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Why Do So Many Owners Resist Revenue Bonuses for Employees?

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“How in the hell could a man enjoy being awakened at 6:30 a.m. by an alarm clock, leap out of bed, dress, force-feed, brush teeth and hair, and fight traffic to get to a place where essentially you made lots of money for somebody else and were asked to be grateful for the opportunity to do so?”—Charles Bukowski, “Factotum” 

We get a lot of pushback on our use of revenue-based bonuses. Don’t get me wrong: they do work to solve the problem that Bukowski so graphically described in his 1975 novel. We know this from our experience with our own advisor clients, and from feedback that we get from other advisors as well.

Still, there seem to be many owners-advisors out there who are adamantly against sharing their revenues with their employees. While the emotional level of their responses makes us wonder if their real motivation isn’t rooted in plain old greed, they also tend to offer the same objections, which usually lack a basis in either logic or experience. 

I recently had a “spirited” discussion with one such advisor, who acquired one of our client firms. At our suggestion, our client had used revenue-based bonuses for years: the employee motivation this created has enabled the firm to grow consistently at double-digit rates, with a much higher level of client service. But the senior partner had decided to retire in the next couple of years, and the junior partner didn’t want the responsibility of running the firm. So we had begun looking for a suitable merger partner. 

One firm we have been taking with appeared to be good fit, based on corporate culture, approach to client service, services offered and client niche. With one exception: the revenue-based bonuses. Now don’t get me wrong: this firm’s owner isn’t a bad guy. In fact, he consistently pays his employees substantially higher salaries than most other advisory firms. (Actually, too high salaries, in our view.)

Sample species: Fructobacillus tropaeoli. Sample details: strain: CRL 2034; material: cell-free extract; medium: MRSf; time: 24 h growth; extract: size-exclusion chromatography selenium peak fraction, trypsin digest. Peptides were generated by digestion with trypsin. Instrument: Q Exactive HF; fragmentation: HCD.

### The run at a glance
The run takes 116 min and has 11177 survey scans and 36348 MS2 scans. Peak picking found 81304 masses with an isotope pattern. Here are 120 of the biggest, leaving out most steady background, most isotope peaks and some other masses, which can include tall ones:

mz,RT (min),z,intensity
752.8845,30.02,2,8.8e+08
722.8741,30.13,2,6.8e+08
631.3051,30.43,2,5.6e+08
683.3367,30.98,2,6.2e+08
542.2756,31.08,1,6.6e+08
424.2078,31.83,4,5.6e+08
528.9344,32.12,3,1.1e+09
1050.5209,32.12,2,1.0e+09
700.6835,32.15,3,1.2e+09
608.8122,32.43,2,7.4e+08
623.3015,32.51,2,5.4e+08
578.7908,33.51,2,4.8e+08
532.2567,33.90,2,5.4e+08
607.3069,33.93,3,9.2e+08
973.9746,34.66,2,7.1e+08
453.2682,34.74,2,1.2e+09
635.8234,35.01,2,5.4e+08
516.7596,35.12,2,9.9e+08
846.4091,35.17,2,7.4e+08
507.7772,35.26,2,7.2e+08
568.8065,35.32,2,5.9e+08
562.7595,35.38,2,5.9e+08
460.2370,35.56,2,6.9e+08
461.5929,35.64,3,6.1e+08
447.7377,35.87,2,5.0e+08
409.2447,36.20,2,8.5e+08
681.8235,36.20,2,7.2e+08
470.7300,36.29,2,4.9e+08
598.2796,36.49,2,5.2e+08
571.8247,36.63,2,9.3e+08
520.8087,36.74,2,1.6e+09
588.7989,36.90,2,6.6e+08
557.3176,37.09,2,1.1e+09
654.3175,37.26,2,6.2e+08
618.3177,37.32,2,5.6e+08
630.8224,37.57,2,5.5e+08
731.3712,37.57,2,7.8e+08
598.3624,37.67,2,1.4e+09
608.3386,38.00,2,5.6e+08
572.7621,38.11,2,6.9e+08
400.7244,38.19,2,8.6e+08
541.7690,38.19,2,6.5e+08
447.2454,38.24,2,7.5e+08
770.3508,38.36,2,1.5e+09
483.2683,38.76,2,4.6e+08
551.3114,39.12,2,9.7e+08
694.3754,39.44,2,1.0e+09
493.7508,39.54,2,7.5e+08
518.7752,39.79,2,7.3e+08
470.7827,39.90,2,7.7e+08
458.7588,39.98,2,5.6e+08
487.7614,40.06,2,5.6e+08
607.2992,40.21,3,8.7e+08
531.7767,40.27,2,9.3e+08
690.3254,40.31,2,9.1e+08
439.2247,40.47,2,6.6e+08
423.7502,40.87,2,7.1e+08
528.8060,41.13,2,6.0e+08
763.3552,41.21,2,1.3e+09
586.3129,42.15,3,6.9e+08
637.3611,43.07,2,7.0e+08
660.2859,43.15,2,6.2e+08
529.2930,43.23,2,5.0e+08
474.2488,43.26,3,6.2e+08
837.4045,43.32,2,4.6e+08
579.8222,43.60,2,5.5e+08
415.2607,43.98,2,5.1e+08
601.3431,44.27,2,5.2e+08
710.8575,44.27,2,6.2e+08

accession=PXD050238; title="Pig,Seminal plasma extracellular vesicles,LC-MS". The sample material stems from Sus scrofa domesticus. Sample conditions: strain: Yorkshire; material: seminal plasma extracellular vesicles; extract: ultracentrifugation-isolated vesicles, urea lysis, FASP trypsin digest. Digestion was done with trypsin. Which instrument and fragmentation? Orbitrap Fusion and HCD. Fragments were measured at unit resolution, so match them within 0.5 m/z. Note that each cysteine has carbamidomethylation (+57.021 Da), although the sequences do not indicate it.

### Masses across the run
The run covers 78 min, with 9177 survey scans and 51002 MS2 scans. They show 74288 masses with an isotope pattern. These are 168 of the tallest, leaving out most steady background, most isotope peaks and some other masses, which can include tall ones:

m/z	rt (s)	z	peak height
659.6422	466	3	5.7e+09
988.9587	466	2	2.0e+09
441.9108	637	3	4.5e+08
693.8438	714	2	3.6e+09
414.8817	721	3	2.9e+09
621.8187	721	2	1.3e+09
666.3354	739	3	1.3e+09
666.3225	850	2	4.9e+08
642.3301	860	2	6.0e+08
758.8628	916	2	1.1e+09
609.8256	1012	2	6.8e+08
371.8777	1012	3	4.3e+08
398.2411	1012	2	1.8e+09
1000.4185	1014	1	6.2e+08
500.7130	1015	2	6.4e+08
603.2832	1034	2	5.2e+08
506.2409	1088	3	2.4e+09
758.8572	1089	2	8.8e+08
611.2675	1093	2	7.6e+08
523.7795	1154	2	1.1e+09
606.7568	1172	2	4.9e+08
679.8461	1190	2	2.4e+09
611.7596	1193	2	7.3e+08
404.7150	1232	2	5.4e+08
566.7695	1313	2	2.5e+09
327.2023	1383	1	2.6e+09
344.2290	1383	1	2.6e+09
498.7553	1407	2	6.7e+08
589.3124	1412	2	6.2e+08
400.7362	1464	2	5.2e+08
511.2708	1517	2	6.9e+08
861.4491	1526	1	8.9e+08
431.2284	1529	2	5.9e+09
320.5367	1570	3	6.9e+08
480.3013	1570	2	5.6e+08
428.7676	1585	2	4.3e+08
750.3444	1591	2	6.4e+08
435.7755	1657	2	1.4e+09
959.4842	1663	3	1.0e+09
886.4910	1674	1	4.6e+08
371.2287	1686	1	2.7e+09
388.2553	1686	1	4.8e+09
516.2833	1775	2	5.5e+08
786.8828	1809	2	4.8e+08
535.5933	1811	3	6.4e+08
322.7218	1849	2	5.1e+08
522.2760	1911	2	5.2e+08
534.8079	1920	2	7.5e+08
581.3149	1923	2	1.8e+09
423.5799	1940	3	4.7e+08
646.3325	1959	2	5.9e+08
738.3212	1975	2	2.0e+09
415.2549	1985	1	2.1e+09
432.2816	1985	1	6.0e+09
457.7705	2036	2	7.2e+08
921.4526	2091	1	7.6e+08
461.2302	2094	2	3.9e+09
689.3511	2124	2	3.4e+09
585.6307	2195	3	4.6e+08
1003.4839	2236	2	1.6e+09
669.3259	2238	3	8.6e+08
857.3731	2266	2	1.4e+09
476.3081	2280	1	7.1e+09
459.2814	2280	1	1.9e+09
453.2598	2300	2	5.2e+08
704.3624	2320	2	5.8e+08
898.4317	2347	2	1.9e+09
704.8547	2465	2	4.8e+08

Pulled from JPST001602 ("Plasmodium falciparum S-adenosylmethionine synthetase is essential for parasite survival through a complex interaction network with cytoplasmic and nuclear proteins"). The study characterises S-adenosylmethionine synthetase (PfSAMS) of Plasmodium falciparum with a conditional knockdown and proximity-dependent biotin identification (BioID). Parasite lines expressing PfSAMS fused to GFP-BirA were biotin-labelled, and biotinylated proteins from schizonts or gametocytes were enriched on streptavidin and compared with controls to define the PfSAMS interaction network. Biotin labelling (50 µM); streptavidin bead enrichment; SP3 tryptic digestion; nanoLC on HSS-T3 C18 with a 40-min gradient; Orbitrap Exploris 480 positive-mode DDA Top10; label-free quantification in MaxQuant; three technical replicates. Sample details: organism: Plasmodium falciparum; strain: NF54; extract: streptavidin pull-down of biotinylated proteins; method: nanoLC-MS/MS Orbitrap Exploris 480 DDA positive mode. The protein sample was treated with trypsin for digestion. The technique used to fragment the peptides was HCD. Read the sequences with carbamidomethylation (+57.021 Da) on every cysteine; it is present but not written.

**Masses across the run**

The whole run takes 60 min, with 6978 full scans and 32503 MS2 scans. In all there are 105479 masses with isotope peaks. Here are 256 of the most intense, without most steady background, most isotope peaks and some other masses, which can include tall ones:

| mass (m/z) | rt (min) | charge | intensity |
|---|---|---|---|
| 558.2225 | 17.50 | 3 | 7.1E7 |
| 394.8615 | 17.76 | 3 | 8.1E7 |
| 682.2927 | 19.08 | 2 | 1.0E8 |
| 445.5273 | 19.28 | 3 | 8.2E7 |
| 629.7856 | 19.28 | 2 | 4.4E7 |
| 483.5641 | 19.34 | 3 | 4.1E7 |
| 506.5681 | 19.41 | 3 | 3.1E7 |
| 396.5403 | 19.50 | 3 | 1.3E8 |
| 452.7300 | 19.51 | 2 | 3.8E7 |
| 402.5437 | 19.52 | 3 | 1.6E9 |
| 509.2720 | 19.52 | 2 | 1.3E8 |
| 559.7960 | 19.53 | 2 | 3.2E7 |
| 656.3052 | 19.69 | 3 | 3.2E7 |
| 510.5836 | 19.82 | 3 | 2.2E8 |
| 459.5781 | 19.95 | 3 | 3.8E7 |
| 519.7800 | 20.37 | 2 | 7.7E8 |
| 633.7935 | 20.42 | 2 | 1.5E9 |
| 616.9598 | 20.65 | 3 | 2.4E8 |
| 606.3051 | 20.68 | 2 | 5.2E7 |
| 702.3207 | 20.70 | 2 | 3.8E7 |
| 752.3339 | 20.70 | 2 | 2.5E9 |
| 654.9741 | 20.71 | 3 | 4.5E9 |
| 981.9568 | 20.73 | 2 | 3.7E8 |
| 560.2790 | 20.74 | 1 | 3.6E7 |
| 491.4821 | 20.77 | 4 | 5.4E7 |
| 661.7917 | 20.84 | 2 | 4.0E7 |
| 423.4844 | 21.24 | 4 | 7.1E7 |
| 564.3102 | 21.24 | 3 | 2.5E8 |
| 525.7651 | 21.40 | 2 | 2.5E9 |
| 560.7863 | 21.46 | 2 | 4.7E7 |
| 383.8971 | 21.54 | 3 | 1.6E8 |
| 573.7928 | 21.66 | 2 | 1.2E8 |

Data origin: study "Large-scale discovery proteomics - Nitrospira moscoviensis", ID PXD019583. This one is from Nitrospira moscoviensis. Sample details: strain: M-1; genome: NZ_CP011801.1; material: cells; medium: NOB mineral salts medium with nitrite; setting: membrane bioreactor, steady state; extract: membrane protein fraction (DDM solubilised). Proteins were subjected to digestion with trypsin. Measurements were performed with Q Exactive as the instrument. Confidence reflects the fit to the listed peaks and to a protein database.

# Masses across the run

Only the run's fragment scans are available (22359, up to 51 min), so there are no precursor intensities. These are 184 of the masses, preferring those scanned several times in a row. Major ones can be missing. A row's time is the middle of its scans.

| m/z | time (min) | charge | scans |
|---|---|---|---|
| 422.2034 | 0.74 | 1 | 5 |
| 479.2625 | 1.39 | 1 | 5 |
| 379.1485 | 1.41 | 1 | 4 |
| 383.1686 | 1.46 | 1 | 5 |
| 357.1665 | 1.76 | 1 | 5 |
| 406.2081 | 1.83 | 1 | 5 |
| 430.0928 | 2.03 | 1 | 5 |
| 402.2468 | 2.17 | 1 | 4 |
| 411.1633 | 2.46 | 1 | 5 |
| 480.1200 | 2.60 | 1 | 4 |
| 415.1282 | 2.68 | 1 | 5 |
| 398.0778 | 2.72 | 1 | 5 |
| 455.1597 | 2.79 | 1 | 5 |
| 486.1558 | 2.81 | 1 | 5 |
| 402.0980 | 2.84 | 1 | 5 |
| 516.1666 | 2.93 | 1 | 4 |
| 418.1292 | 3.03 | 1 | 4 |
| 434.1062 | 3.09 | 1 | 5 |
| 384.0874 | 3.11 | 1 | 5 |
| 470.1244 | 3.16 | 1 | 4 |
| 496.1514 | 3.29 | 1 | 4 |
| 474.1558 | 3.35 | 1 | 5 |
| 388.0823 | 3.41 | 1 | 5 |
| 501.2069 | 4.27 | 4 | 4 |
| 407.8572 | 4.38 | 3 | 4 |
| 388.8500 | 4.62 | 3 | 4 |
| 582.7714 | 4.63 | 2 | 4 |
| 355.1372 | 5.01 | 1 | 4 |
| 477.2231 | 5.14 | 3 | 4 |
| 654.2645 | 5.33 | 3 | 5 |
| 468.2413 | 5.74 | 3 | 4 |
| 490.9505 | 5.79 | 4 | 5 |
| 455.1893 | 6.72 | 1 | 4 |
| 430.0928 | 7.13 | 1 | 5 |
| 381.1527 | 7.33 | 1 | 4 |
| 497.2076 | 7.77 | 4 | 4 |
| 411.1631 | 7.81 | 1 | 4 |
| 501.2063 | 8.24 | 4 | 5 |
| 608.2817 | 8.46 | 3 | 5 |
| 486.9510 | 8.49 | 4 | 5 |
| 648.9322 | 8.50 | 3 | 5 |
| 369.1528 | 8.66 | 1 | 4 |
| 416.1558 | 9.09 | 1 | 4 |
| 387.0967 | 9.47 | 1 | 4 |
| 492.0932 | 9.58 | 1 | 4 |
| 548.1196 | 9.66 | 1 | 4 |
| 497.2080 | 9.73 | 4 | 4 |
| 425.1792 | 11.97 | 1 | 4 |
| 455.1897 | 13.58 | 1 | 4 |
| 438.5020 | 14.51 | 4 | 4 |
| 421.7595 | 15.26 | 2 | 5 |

Still, the idea of annual bonuses tied to the firm’s revenue just seemed to rub him the wrong way.  He couldn’t really articulate his objections, until the other day when he told me he’d been researching HR publications on compensation structures, and learned that “money doesn’t motivate.” Therefore, he concluded, the concept of revenue-based bonuses is flawed.

Setting aside the obvious inconsistency of paying higher-than-market salaries while believing that money doesn’t motivate, we find that there is considerable confusion among owner-advisors about the motivational properties of compensation. Ironically, what our merger partner found in his research is exactly right: typically, money doesn’t motivate employees. More money might attract them to take a job, but it rarely causes employees to perform better once they are in their jobs. 

Our experience—and research—tells us that’s because the prospect of additional raises is too far into the future, and too uncertain, to motivate most employees. In fact, when we’re confronted by advisory employees demanding “more money,” we automatically look for other causes for their unhappiness; we almost always find one.

What our merger partner (and many other owner-advisors) fails to understand is the logic behind revenue-based bonuses. They aren’t about the money. Instead, they are a tangible way to tie firm employees to the success of their firm. If the firm does better, they get rewarded.

Essentially, revenue-based bonuses are a relatively inexpensive and non-equity sharing strategy for getting a firm’s employees to think—and act—like owners. Without exception, the owner-advisors that we’ve seen implement revenue-based bonuses are amazed at the changes in employees’ attitudes and work ethic. 

I often wonder why more owner-advisors just don’t see the many advantages in creating a more employee-centered culture. After all, their success largely depends on their employees. I suppose it’s because they just don’t see the problem that Charles Budowski described, so they don’t see the wisdom in creating a firm that offers a good answer.